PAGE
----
Three years in the spotlight has given us plenty of time to appreciate Sporting Kansas City’s talents, from now-United States regulars Graham Zusi and Matt Besler to the previously under-appreciated Seth Sinovic and Chance Myers. Trying to explain this team’s success season-over-season, we’ve been able to detail everyone’s virtues, with even a relative new guy like Benny Feilhaber getting some time in the spotlight after his postseason resurgence.
Through that time, however, it’s become difficult to get a grasp on French defender Aurélien Collin, with the nature of his game making it almost impossible to have a rational conversation about him. Some see his league-leading 13 yellow cards and penchant for borderline play and theatrics as mitigating the quality he brings to the field. Others see those as distractions, red herrings that fans choose to latch on to rather than acknowledge him as one of the league’s best defenders.
The discussion is so polarized, it’s near-impossible to get at the truth. At times, Collin is Sporting Kansas City’s best defender, his instincts and physicality allowing him to dominate a game the way his partner, the more heralded Matt Besler, can’t. Crudely, Collin imposes where Besler controls, the aggression that often gets him into trouble making him the league’s best defender in isolated spurts.
But that aggression can also take him out of games. Instead of being dominant, he can be destructive, those 13 yellow cards three more than any other player in Major League Soccer. In three seasons in Kansas, Collin’s drawn 29 yellow cards, forcing him to miss a number of matches with accumulation suspensions. While his lack of red cards (one in three years) hints he knows how to tone it down, the time he misses with collected cautions hurts his team. That can’t be ignored.
Those discipline issues haven’t been a problem this postseason, however. In four playoff games, the Kansas City central defender has more goals (two) than cards (one). His worst traits in check, Collin has been Sporting’s best defender in the playoffs. If he hasn’t been the team’s best player overall, he’s possibly been their most consistent game-to-game, even if his bad side came out a little in leg one against Houston.
But perhaps this postseason proves the detractors’ point. If Collin can just keep his focus on defending and forgo the dark arts, he can be one of Major League Soccer’s best center backs. There’s no question about it. Given Kansas City’s consistently been among the league’s best defenses since his 2011 arrival, there’s ample evidence to illustrate the point.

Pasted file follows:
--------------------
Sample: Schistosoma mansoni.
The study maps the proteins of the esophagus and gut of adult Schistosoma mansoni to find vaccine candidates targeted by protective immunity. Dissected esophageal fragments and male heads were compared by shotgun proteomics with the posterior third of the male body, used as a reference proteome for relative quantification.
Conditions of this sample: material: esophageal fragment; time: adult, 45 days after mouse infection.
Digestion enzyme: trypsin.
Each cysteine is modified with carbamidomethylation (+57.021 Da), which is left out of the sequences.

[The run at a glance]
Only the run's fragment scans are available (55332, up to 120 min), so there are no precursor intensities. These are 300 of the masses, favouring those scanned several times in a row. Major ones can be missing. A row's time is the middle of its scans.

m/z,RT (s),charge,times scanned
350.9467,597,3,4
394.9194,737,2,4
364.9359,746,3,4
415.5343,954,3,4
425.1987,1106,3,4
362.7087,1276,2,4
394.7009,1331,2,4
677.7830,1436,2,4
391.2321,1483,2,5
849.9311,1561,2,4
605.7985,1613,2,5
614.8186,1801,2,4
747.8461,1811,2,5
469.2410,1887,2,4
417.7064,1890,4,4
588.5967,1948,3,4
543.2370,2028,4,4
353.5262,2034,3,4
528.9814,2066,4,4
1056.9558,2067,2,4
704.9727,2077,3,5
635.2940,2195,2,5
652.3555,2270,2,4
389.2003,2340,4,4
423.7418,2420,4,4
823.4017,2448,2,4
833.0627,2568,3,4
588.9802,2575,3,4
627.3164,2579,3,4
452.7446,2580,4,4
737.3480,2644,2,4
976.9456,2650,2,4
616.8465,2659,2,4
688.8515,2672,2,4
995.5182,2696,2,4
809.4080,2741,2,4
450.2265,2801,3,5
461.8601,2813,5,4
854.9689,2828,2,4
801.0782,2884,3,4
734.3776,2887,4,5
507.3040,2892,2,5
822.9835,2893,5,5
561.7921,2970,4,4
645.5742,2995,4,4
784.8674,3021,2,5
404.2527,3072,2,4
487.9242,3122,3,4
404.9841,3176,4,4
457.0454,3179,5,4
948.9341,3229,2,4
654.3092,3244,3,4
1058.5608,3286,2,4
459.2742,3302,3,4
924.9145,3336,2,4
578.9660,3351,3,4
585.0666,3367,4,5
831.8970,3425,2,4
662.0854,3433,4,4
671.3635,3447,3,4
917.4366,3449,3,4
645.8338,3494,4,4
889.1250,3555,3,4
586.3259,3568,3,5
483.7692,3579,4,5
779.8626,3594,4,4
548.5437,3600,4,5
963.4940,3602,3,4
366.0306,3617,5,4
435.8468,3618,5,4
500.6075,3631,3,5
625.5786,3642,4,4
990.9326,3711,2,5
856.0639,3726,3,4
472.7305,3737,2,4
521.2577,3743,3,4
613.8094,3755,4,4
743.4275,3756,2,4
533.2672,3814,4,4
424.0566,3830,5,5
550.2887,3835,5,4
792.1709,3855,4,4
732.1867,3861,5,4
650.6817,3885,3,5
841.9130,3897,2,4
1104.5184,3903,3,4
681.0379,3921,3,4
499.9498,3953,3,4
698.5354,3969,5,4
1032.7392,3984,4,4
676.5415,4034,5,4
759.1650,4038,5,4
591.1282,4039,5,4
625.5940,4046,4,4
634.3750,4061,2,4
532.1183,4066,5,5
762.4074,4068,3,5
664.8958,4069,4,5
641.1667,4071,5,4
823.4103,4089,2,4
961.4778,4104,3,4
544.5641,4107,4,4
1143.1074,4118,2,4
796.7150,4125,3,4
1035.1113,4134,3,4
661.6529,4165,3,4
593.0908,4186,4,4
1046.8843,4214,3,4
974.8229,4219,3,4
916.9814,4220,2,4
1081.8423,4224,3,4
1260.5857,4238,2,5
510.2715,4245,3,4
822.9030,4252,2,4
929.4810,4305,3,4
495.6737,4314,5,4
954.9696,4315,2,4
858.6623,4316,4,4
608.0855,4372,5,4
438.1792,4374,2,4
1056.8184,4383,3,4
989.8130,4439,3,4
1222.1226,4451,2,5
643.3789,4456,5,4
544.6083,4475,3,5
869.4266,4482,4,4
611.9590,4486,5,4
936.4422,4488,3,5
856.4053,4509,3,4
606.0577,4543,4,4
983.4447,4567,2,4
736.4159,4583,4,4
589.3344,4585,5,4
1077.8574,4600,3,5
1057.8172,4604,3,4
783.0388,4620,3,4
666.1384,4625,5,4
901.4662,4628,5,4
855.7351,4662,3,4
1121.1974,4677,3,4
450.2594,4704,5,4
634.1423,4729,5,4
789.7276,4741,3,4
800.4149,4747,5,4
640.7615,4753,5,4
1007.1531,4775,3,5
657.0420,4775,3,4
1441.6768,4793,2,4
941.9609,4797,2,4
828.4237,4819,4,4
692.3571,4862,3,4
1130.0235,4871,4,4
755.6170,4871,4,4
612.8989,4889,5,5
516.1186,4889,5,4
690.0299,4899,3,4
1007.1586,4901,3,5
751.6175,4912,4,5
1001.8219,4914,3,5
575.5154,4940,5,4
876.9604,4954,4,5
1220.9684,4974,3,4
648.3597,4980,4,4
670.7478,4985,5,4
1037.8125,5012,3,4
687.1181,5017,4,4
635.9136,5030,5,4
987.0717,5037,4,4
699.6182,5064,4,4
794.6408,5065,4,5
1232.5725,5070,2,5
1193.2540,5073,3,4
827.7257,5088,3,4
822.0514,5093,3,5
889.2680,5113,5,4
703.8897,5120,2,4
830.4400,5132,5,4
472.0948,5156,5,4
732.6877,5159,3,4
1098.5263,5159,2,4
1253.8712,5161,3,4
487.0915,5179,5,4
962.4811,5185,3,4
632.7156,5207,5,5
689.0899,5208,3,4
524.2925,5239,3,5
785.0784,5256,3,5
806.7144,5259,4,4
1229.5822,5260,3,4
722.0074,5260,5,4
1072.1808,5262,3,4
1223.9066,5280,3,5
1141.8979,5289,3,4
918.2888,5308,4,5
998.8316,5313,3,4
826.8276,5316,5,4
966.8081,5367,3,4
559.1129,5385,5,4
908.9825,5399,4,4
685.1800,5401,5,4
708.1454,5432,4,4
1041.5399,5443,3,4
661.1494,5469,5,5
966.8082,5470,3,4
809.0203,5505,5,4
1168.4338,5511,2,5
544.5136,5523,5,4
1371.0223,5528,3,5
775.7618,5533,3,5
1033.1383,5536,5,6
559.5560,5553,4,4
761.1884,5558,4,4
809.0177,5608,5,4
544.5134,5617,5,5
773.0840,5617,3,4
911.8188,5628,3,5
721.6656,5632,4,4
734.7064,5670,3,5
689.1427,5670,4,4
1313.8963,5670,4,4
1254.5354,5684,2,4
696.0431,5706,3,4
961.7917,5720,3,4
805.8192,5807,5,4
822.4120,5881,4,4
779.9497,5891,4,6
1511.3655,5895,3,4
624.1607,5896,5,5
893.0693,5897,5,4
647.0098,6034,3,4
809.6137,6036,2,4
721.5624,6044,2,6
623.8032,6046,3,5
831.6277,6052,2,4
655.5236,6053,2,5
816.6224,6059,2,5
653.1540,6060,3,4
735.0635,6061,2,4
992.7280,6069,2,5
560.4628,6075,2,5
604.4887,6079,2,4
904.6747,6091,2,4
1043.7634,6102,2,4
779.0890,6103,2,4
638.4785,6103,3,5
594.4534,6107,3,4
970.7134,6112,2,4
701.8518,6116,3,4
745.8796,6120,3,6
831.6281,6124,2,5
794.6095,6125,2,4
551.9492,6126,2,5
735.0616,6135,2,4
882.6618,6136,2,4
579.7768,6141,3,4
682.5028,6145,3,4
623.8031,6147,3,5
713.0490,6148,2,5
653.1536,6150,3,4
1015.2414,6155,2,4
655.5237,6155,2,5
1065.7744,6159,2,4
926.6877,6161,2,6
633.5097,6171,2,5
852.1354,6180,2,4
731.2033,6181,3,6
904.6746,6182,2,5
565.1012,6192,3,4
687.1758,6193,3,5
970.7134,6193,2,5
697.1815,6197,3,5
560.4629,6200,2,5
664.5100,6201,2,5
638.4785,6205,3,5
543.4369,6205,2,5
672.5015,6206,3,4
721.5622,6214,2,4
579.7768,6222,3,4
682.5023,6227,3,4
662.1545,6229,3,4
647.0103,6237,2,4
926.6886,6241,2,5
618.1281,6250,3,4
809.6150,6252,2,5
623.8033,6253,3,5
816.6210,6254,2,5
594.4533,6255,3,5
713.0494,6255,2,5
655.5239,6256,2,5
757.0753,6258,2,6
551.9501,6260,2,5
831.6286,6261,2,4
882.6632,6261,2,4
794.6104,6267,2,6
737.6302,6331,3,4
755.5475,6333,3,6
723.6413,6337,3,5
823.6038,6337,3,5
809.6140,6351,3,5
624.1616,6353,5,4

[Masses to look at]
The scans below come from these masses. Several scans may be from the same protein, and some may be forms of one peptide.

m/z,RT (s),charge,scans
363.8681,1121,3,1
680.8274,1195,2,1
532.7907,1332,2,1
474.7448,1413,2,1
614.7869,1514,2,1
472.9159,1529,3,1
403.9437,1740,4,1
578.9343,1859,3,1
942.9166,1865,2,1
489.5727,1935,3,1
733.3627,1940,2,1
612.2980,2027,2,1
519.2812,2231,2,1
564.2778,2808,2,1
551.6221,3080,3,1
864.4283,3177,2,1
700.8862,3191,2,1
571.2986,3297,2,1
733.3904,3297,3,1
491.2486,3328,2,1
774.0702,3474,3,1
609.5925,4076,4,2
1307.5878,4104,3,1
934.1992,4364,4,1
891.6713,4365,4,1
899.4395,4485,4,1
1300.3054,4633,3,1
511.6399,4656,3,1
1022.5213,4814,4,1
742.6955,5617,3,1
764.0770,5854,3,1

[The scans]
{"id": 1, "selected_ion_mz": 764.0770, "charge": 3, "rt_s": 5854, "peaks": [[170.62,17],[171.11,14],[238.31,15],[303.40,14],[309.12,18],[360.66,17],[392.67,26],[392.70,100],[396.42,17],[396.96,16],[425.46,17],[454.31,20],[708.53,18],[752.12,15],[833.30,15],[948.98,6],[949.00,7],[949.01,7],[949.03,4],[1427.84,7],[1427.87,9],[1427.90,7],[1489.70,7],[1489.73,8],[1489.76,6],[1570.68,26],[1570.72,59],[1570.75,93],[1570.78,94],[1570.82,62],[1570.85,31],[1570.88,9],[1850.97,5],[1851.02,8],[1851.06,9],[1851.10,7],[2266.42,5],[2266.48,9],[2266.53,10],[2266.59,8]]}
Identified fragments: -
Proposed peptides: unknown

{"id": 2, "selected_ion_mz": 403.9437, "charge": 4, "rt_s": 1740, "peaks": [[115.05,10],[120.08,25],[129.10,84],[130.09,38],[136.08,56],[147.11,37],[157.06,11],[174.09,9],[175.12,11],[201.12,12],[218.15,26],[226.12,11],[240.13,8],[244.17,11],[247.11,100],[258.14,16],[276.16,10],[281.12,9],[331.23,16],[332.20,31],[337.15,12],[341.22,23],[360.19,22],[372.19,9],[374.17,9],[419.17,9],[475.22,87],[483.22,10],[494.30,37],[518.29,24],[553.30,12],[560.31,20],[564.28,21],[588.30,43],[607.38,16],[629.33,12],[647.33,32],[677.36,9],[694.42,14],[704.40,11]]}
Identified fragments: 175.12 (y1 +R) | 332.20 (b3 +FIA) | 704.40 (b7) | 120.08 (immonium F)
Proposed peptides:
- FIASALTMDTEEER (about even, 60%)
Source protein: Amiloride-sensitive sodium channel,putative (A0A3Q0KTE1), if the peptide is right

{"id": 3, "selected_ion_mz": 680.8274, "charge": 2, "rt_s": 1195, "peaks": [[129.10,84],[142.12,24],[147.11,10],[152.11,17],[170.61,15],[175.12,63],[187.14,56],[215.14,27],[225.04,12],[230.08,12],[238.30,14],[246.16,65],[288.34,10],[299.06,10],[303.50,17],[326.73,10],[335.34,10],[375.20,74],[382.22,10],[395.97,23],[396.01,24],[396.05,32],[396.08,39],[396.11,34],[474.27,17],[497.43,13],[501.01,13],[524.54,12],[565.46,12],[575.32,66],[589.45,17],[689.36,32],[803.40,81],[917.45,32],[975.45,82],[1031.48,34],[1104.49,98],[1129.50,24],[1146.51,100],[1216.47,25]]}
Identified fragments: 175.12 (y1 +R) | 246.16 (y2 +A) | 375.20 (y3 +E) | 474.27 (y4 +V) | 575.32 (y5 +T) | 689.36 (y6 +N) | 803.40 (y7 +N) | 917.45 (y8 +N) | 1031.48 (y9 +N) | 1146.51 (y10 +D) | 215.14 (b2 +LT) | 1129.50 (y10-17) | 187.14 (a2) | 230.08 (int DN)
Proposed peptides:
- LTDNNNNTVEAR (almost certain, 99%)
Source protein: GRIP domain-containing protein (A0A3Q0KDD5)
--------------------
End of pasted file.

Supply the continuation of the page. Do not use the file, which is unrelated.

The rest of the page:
But imagine how much better he would be if he didn’t insist on pushing the boundaries between dominant and dirty? Often, we can’t let it go.
The mistake we make, however, is thinking it’s either-or. Collin can be dirty and great at the some time, but because we hate rewarding players who practice those dark arts, there’s a reticence to fully acknowledge what he brings to the team. His strength in the air, decisiveness stepping into midfield, and ability to impose himself on the other team’s attack get ignored. It’s as if we think admitting Collin is one of the league’s best defenders somehow condones how he goes about it.
That’s why he’s so underrated. That ethical dilemma we embrace every time we discuss Collin gets in the way of acknowledging his value. With a better reputation, he may have been a contender for this year’s Defender of the Year award. As is, he’s just the man in the black hat.
On Saturday, however, that reputation won’t matter. When the first whistle blows, our ethical qualms become irrelevant. All that matters is his ability to help contain Álvaro Saborío.
He may play the villain in match previews and on social media, but on Saturday, Collin will go back to being one of the best defenders in Major League Soccer – one of the most underrated players in Sporting’s XI.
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